I didn’t play with Kasane today. I was too tired after riding for two hours. With another riding lesson tomorrow, I’m going to be beat Monday evening.

Work has been crazy for the past two weeks. I was given a new web site to create based upon a template supplied by the designer. The challenge is that this new site has to work with in the framework of an existing complicated site that relies heavily on DreamWeaver templates and PHP to process pages and languages. This project has kept me late at work most nights. When I’ve gotten home, I’ve killed things on Guild Wars and then gone to bed. I haven’t had much energy for posting here. Hopefully I’ll be back to normal this coming week as the new site is ready to go live.

Today I have felt really blessed. I have an incredible horse and amazing horsey friends with whom I can spend time. Yeah, life’s good.

Only horse people…

A friend of mine sent me this. I couldn’t stop laughing, and realized that if you don’t have horses, you’ll miss out on most of the jokes. Horses come with a specialized vocabulary that can be rather opaque.

If you have a question, ask. I’ll be happy to explain a term.

Only horse people…

  • Believe in the 11th Commandment: Inside leg to outside rein.
  • Know that all topical medications come in either indelible blue or neon yellow.
  • Think nothing of eating a sandwich after mucking out stables.
  • Know why a thermometer has a yard of yarn attached to one end of it.
  • Are banned from Laundromats.
  • Fail to associate whips, chains and leather with sexual deviancy.
  • Can magically lower their voices five octaves to bellow at a pawing horse.
  • Have a language all their own (“If he pops his shoulder, I have to close that hand and keep pushing with my seat in case he sucks back”.)
  • Will end relationships over their hobby.
  • Cluck to their cars to help them up hills.
  • Insure their horses for more than their cars.
  • Will give you 20 names and reasons for that bump on your horse.
  • Know more about their horse’s nutrition than their own.
  • Have neatsfoot oil stains on the carpet right next to the TV.
  • Have a vocabulary that can make a sailor blush.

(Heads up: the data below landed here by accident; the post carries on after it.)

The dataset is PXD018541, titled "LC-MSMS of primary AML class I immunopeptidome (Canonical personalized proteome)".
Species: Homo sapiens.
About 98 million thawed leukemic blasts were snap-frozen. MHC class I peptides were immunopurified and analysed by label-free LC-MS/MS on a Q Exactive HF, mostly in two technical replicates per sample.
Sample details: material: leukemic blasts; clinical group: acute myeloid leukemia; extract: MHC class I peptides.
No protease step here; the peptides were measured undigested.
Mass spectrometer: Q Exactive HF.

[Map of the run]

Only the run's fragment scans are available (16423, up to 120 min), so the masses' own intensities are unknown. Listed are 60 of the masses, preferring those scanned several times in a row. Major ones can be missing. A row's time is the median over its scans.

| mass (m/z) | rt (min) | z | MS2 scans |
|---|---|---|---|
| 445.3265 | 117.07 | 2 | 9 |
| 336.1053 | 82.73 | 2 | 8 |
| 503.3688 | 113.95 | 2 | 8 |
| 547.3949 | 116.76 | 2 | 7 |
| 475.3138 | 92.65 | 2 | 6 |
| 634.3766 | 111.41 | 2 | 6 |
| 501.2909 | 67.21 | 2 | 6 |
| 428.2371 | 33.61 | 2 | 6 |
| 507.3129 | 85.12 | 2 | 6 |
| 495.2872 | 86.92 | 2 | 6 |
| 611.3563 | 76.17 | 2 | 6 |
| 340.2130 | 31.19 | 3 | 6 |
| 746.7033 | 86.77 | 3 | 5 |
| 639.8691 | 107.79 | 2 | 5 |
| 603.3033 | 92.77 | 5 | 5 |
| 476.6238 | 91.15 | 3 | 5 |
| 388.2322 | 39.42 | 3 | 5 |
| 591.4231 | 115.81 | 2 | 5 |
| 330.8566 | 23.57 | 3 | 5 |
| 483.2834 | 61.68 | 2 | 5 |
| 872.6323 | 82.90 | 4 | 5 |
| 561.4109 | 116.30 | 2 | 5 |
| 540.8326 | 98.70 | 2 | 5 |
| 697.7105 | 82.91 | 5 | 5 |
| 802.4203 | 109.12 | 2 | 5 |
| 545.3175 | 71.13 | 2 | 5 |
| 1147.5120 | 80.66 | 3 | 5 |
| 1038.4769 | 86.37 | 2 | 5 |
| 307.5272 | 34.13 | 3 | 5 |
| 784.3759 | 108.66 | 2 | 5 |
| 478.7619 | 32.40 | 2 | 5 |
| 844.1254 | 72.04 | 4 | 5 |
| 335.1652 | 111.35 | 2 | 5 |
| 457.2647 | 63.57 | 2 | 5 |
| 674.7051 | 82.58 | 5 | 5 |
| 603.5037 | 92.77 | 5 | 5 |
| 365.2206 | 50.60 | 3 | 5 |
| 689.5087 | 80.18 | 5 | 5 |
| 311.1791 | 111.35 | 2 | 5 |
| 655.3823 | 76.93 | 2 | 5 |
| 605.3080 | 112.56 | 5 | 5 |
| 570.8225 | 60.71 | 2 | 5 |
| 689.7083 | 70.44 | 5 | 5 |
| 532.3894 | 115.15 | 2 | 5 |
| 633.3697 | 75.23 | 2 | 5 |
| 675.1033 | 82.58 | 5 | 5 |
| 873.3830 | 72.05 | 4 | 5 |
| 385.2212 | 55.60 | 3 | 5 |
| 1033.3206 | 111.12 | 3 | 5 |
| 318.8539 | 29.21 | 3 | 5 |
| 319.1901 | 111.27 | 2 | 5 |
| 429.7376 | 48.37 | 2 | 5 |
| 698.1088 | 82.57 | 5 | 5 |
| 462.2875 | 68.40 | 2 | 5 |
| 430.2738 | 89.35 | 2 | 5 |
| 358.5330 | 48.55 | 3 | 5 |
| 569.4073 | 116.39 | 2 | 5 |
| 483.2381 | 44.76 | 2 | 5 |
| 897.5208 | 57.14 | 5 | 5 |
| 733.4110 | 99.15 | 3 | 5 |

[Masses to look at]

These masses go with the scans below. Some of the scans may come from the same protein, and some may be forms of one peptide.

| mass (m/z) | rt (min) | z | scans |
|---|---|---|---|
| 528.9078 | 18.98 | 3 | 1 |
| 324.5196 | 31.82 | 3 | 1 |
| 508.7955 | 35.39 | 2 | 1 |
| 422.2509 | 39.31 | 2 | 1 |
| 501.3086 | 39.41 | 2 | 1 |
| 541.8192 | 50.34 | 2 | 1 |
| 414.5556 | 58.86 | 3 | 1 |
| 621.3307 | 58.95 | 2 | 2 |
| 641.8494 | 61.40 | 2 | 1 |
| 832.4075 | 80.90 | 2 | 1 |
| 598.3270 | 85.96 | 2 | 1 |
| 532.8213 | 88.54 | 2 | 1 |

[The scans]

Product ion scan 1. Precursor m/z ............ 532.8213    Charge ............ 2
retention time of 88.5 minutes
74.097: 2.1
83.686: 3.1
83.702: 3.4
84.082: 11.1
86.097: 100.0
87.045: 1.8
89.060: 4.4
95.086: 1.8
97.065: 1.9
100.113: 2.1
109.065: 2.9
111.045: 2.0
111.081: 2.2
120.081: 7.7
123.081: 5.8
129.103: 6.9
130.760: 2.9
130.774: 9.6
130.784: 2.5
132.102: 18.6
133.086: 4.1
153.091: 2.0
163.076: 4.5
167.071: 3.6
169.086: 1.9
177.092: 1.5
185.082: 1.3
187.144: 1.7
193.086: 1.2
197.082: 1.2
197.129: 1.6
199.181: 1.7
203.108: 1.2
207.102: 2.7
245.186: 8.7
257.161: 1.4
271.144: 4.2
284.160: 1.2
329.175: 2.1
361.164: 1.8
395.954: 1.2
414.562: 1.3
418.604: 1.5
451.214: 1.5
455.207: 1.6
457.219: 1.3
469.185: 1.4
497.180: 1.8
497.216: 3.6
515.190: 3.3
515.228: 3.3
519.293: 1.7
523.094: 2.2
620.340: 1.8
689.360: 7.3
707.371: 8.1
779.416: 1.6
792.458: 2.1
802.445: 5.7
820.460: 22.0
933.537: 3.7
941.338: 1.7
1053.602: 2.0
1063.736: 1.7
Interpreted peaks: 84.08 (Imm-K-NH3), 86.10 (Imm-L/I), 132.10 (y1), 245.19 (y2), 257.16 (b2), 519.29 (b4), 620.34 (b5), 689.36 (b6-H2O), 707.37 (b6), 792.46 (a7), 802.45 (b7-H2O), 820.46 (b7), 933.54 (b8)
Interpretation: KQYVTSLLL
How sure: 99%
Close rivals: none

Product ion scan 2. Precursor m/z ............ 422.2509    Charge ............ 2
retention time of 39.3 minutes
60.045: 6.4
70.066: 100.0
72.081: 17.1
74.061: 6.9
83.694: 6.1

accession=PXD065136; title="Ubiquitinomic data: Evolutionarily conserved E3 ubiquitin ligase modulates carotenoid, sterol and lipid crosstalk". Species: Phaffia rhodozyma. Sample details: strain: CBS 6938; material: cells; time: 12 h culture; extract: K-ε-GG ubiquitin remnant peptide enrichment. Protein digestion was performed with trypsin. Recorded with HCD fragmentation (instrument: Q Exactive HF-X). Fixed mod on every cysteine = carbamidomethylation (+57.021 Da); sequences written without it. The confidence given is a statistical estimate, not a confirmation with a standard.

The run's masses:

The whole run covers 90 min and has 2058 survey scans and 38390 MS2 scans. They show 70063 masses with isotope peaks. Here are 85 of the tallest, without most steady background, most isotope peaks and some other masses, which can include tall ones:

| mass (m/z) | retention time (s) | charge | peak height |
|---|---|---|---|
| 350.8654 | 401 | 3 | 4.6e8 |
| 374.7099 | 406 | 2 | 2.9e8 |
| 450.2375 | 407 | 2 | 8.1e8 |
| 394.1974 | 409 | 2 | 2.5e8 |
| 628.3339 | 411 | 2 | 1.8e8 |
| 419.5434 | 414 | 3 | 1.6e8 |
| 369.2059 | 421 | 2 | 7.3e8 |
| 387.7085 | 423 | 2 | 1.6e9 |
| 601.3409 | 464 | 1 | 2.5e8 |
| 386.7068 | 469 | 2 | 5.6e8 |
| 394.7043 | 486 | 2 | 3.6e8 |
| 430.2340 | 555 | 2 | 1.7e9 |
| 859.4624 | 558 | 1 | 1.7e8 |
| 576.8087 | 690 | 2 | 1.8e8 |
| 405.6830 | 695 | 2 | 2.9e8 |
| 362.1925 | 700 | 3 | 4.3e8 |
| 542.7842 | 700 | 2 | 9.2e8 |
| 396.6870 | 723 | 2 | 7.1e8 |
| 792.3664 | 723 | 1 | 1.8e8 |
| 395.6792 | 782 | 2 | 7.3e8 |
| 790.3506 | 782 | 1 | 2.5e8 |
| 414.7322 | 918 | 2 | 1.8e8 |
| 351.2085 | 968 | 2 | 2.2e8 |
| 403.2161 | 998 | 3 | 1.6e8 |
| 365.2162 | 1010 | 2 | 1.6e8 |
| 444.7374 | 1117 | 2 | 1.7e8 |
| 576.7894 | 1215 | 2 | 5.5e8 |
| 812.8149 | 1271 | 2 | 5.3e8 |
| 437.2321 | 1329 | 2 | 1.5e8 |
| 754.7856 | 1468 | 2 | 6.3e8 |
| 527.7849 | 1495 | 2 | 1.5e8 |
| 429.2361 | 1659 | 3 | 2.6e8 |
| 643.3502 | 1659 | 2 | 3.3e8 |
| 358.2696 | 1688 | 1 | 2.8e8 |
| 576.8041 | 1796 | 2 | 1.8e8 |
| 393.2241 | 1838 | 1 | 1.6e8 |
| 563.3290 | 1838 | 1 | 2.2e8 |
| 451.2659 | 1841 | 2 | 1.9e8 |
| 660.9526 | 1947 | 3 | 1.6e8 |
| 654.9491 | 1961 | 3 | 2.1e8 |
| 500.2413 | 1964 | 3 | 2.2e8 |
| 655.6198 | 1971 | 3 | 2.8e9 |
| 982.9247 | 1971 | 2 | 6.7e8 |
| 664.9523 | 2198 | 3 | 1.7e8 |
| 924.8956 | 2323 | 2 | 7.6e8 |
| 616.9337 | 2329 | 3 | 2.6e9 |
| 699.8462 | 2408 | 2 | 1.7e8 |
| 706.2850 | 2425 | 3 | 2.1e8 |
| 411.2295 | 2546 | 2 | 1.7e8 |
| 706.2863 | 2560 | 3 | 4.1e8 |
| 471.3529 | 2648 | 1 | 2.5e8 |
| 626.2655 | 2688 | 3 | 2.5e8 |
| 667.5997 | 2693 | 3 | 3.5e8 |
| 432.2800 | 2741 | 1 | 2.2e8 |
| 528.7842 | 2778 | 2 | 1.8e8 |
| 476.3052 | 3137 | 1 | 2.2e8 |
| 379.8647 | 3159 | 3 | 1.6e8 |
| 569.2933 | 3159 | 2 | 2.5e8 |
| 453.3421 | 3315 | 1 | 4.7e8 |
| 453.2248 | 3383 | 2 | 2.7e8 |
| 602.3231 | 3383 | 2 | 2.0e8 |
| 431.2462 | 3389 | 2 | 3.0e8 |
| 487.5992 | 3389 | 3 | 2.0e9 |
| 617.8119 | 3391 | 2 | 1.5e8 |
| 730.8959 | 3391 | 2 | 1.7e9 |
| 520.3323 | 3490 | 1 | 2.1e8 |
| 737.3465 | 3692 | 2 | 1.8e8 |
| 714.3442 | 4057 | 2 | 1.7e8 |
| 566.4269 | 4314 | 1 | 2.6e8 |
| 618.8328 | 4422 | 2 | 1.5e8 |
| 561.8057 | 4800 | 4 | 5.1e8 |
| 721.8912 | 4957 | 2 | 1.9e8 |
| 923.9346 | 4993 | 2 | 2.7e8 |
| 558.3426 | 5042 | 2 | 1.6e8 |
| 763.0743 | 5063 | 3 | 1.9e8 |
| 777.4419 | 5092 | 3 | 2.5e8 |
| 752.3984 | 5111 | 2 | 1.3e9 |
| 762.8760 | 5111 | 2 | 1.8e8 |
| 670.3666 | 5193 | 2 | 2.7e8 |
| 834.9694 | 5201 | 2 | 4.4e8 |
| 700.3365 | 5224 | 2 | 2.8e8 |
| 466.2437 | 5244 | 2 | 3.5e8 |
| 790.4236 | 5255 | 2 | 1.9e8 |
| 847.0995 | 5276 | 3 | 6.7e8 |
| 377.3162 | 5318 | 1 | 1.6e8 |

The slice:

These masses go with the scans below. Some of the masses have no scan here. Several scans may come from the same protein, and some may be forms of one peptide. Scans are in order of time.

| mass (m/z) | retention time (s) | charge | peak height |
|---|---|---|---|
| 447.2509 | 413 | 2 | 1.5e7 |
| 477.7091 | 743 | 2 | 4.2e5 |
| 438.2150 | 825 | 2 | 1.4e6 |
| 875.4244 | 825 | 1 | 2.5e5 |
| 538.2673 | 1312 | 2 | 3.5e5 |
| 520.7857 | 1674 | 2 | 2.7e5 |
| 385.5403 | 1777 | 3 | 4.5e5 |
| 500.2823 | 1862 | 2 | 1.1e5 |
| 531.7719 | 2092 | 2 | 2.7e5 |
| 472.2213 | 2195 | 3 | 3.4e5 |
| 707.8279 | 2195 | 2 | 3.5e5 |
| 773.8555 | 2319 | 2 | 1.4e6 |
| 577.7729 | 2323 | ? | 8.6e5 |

• Have less wardrobe than their horse.
  • Engage in a hobby that is more work than their day job.
  • Know that mucking stalls is better then Zoloft any day.

Sunday with the kids

isis_head.jpgSunday morning was the weekly riding lesson. My last riding lesson was last Sunday and it went well. Unfortunately, my back hurt so much the morning after I had to stay home from work.

Last night, I went to the company holiday party. Three hours of walking around in heels plus moving boxes out of my storage unit meant my back was a mess this morning. I took 400 mg of ibuprofen and rubbed my back down with sports cream before going out to the barn.

I warned my instructor that I might not be up to much riding before my lesson. We decided to focus just on walking and getting Isis to whoa.

Well, Isis had other ideas. I don’t know if it was the drop in temperature, because she is coming into heat, or what. I walked Isis once around the dressage arena and Isis immediately started her bouncy I-wanna-go-fast trot. I corrected her a few times by circling. Unfortunately, Isis was not calming down. I couldn’t ride like that today because of my back.

Read More Sunday with the kids

Kasane’s Feet

The vet saw Kasane today at lunch. The good news is that the way we were treating her foot let her actually heal more. She may have had some thrush, but that appears to be mostly gone.

The vet ended up cutting away a good part of Kasane’s frog on her front left foot. We need to wash the crevasse between her hoof and frog every evening and keep an eye on it. We’ll use an anti-thrust treatment once or twice per week as a preventive. It may take up to 4 months to completely heal and regrow the tissue on the frog.